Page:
Poll shows little enthusiasm for Labour backing Tory spending plans (except from Labour supporters…)
Labour would risk losing as much support as it would gain by backing Tory spending plans – that’s the message from the latest question from the LabourList/Survation survey.
The overwhelming majority of voters (63%) say that Labour backing Tory spending plans would have no impact on their vote at the next election. Only 18.1% say it would make them more likely to vote for Labour if Ed Balls backed Tory spending plans, whilst 19% say it would make them less likely to support Labour.
This question is the second in a set of polling data which we’ll be revealing each day this week on LabourList, as we seek to find a way towards “Securing Economic Credibility” for the party in a way that is also true to Labour values and electorally viable.
In the hours since Ed Balls made his speech to Reuters, several journalists have sought to suggest that the Labour Party has already signed up to Osborne’s cuts after 2015. This is not the case. What Ed Balls said in his Reuters speech – and followed up on LabourList – was that Labour would inherit Osborne’s budget plans and that this would have to be the starting point for Labour in 2015 – that’s just a statement of fact.
However he was also very clear that the taps of spending won’t be turned on in 2015 – there will clearly be further cuts to come. That, he feels, is proof that he will handle the economy with “iron discipline”.
Yet our polling shows that there is no evidence to suggest that adopting Tory spending plans would win support for Labour. In fact, the group of voters most likely to say that backing Tory spending plans would make them more likely to vote Labour are existing Labour voters. 37.5% of current Labour supporters say they’d be more likely to back the party if Balls followed Osborne’s spending plans, compared to 21.4% who say they’d be less likely to back the party. Yet only 9.1% of Tory voters and 8.9% of UKIP voters would be more likely to back Labour if the party backed Tory spending plans. Lib Dem voters are more keen on the idea, with 21.8% saying this would make them more likely to back Labour.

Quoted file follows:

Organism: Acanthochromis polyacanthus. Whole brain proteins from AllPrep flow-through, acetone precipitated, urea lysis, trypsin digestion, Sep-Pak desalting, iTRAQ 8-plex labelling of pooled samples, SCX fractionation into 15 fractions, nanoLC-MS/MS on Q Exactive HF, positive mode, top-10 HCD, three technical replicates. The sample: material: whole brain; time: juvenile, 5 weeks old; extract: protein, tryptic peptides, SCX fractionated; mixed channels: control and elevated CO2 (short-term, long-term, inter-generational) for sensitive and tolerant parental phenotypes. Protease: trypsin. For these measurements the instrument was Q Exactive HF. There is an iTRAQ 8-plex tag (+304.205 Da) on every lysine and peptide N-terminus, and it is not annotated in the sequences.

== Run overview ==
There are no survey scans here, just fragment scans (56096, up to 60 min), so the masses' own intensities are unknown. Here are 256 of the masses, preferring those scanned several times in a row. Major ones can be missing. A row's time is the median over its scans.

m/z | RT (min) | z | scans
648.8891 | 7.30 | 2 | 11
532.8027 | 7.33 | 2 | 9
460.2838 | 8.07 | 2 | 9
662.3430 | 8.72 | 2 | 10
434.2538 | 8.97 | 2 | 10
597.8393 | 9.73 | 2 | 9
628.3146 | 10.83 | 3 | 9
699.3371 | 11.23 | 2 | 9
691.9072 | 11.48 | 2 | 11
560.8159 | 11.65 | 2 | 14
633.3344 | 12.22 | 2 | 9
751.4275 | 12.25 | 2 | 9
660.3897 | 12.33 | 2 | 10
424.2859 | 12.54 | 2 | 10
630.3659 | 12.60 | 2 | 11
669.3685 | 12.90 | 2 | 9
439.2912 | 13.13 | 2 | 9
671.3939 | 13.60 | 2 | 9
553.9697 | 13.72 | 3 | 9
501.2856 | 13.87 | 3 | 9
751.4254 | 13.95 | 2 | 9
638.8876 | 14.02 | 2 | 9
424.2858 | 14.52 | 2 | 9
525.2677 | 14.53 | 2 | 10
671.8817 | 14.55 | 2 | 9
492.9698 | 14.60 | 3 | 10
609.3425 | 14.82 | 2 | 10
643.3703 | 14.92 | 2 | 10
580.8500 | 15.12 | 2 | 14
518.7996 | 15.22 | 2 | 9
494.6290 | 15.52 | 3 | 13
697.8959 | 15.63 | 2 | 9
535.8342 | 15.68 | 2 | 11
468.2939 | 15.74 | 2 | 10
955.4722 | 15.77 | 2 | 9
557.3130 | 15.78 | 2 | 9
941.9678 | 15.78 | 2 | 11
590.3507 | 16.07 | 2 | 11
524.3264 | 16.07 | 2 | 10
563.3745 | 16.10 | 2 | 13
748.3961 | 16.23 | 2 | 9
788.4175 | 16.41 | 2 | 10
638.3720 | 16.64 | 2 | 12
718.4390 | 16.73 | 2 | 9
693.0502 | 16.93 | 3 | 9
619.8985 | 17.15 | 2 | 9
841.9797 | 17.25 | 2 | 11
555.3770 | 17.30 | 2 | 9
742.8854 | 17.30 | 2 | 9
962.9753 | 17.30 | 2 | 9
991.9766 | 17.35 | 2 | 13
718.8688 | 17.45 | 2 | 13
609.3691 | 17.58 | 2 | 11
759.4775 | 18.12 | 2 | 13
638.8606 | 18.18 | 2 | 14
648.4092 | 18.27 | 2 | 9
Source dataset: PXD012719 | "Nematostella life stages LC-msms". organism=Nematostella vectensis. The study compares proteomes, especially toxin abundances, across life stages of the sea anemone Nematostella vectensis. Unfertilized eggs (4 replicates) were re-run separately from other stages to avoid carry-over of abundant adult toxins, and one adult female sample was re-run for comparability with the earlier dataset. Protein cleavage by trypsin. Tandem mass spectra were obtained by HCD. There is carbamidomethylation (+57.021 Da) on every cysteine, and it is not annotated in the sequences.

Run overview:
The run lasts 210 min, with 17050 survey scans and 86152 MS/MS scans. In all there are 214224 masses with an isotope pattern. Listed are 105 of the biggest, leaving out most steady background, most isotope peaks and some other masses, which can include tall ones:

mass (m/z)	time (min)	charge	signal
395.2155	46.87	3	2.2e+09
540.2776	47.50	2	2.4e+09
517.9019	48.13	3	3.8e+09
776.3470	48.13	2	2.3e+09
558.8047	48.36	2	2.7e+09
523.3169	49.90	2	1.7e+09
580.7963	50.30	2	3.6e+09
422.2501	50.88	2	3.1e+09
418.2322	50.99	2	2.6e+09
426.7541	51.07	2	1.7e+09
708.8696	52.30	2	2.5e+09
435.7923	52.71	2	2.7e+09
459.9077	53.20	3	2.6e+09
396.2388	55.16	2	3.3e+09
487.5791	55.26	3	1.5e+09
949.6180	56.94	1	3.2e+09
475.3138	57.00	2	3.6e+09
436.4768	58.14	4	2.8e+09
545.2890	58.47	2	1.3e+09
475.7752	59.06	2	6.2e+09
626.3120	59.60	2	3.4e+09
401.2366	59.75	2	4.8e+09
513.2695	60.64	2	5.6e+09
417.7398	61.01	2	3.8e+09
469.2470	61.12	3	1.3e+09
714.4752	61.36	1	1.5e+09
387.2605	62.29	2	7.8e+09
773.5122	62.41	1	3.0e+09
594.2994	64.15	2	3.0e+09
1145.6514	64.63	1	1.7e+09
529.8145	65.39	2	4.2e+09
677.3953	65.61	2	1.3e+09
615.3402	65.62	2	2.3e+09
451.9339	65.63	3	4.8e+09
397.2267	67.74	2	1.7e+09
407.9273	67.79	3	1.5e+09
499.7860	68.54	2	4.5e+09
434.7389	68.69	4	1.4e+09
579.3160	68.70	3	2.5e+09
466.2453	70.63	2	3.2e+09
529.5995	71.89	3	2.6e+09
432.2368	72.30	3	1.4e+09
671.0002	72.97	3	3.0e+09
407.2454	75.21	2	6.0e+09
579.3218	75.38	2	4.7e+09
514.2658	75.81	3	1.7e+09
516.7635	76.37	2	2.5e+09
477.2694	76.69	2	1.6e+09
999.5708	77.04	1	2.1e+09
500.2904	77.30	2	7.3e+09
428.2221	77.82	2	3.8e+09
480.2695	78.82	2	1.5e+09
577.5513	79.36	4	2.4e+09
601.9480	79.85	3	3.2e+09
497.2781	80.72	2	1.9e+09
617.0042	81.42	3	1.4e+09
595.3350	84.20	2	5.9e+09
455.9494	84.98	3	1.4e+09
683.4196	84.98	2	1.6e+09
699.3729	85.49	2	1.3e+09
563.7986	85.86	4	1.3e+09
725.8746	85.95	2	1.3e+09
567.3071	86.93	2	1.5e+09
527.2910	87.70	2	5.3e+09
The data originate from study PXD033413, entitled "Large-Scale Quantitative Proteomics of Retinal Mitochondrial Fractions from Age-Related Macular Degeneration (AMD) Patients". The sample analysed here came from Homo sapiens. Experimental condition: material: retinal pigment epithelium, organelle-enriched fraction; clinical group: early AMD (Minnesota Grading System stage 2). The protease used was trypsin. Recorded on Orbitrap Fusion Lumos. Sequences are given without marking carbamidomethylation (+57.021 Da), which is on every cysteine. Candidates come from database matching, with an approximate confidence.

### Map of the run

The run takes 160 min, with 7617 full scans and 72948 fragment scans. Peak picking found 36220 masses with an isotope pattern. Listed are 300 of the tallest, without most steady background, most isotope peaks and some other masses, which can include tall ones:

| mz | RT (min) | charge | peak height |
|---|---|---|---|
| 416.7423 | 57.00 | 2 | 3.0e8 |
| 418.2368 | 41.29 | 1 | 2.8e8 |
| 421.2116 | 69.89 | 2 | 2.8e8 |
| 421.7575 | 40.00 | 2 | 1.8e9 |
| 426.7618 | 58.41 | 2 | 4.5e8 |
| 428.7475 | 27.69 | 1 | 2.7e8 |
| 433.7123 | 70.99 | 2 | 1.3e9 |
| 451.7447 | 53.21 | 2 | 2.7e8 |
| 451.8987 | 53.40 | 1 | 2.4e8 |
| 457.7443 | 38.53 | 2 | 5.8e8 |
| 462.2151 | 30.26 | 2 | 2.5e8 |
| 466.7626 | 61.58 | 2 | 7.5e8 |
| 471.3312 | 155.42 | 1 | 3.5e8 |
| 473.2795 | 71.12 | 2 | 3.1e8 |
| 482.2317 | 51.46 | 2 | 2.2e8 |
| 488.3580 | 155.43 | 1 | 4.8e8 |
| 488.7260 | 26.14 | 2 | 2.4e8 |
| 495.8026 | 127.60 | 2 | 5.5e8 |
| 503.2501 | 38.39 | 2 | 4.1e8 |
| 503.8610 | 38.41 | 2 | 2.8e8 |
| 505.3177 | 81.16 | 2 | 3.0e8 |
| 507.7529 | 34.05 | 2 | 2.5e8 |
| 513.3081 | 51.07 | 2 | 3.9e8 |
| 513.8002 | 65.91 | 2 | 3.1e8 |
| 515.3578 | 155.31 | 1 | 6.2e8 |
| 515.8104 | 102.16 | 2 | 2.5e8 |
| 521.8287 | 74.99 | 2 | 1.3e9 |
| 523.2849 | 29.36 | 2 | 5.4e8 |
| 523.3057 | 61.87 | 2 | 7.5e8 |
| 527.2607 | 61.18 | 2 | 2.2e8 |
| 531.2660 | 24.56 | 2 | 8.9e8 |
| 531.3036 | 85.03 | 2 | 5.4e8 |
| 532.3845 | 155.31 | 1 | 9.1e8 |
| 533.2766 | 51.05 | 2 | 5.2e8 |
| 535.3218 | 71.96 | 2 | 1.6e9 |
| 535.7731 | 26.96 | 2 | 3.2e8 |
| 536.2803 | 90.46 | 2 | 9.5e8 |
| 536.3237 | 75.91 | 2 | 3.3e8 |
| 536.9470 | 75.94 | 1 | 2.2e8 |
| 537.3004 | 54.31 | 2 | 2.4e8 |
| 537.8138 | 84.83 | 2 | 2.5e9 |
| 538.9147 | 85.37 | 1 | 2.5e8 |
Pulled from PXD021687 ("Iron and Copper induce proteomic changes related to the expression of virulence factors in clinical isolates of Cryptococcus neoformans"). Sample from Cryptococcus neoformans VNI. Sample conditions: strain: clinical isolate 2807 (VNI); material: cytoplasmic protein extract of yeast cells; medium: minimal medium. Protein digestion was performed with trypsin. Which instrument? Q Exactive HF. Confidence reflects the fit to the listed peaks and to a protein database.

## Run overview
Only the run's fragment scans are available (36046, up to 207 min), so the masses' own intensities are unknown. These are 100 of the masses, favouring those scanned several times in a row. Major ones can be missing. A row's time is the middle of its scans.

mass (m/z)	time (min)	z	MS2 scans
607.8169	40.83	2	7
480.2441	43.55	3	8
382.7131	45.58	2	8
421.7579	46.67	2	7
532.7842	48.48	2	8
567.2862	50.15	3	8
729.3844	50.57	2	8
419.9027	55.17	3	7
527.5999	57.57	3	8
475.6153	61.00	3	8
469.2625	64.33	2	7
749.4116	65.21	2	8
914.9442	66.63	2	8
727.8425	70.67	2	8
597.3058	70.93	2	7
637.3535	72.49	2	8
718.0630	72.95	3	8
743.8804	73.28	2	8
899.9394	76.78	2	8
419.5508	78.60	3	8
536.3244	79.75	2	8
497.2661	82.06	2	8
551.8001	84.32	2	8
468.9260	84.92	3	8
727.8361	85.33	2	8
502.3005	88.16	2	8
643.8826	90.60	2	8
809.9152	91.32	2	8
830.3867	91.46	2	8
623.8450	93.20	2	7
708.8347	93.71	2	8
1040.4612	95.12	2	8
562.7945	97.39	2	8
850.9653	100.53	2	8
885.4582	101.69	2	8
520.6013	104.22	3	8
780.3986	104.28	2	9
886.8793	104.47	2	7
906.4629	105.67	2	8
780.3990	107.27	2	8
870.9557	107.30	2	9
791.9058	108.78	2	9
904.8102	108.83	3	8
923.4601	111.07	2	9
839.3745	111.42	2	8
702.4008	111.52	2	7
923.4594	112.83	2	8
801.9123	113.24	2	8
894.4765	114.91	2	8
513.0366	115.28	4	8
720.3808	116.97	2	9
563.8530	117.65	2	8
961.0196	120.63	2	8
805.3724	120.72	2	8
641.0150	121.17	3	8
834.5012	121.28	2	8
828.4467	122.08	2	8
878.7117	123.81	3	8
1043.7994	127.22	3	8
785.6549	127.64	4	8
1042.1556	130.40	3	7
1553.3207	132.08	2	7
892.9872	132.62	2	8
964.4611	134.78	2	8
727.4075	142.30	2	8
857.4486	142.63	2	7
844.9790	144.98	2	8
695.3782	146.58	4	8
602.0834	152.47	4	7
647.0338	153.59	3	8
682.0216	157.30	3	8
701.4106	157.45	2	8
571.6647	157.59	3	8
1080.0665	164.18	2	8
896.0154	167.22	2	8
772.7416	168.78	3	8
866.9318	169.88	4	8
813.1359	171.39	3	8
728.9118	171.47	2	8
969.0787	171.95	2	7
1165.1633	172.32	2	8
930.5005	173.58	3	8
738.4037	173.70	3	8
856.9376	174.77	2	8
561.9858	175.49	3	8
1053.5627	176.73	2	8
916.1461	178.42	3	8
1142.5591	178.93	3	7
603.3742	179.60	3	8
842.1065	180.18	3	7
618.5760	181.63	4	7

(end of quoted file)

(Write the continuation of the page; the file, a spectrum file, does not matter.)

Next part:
In short, the vast majority of voters say that backing Tory spending plans would have no impact on their likelihood to vote Labour, the group most enthusiastic about doing so are already voting Labour, and for every person who says that they would be more likely to back Labour under such circumstances, a similar number say they’d be less likely.
The Labour Party would evidently gain little out of backing Tory spending plans. Apart from the fact that politically it would be disastrous (going into an election saying that we agree entirely with the Tories is hardly likely to be a vote winner) it’s clear that there isn’t the desire from the public for such a decision.
Whilst it’s clear that Labour needs to improve in terms of economic credibility – yesterday’s polling showing the public’s lack of trust in the party made that clear – apeing the Tories isn’t going to provide that credibility or boost our support. Instead, Labour must craft a different vision for what a Labour-led economy might look like. Over the rest of the week, we’ll be taking a look at what that might look like, and how popular (or unpopular) that might be.
Survation interviewed 1,121 adults aged 18 and over via online panel on May 24th 2013. The results have been weighted to the profile of all adults, and the data for the question referred to in this post can be found here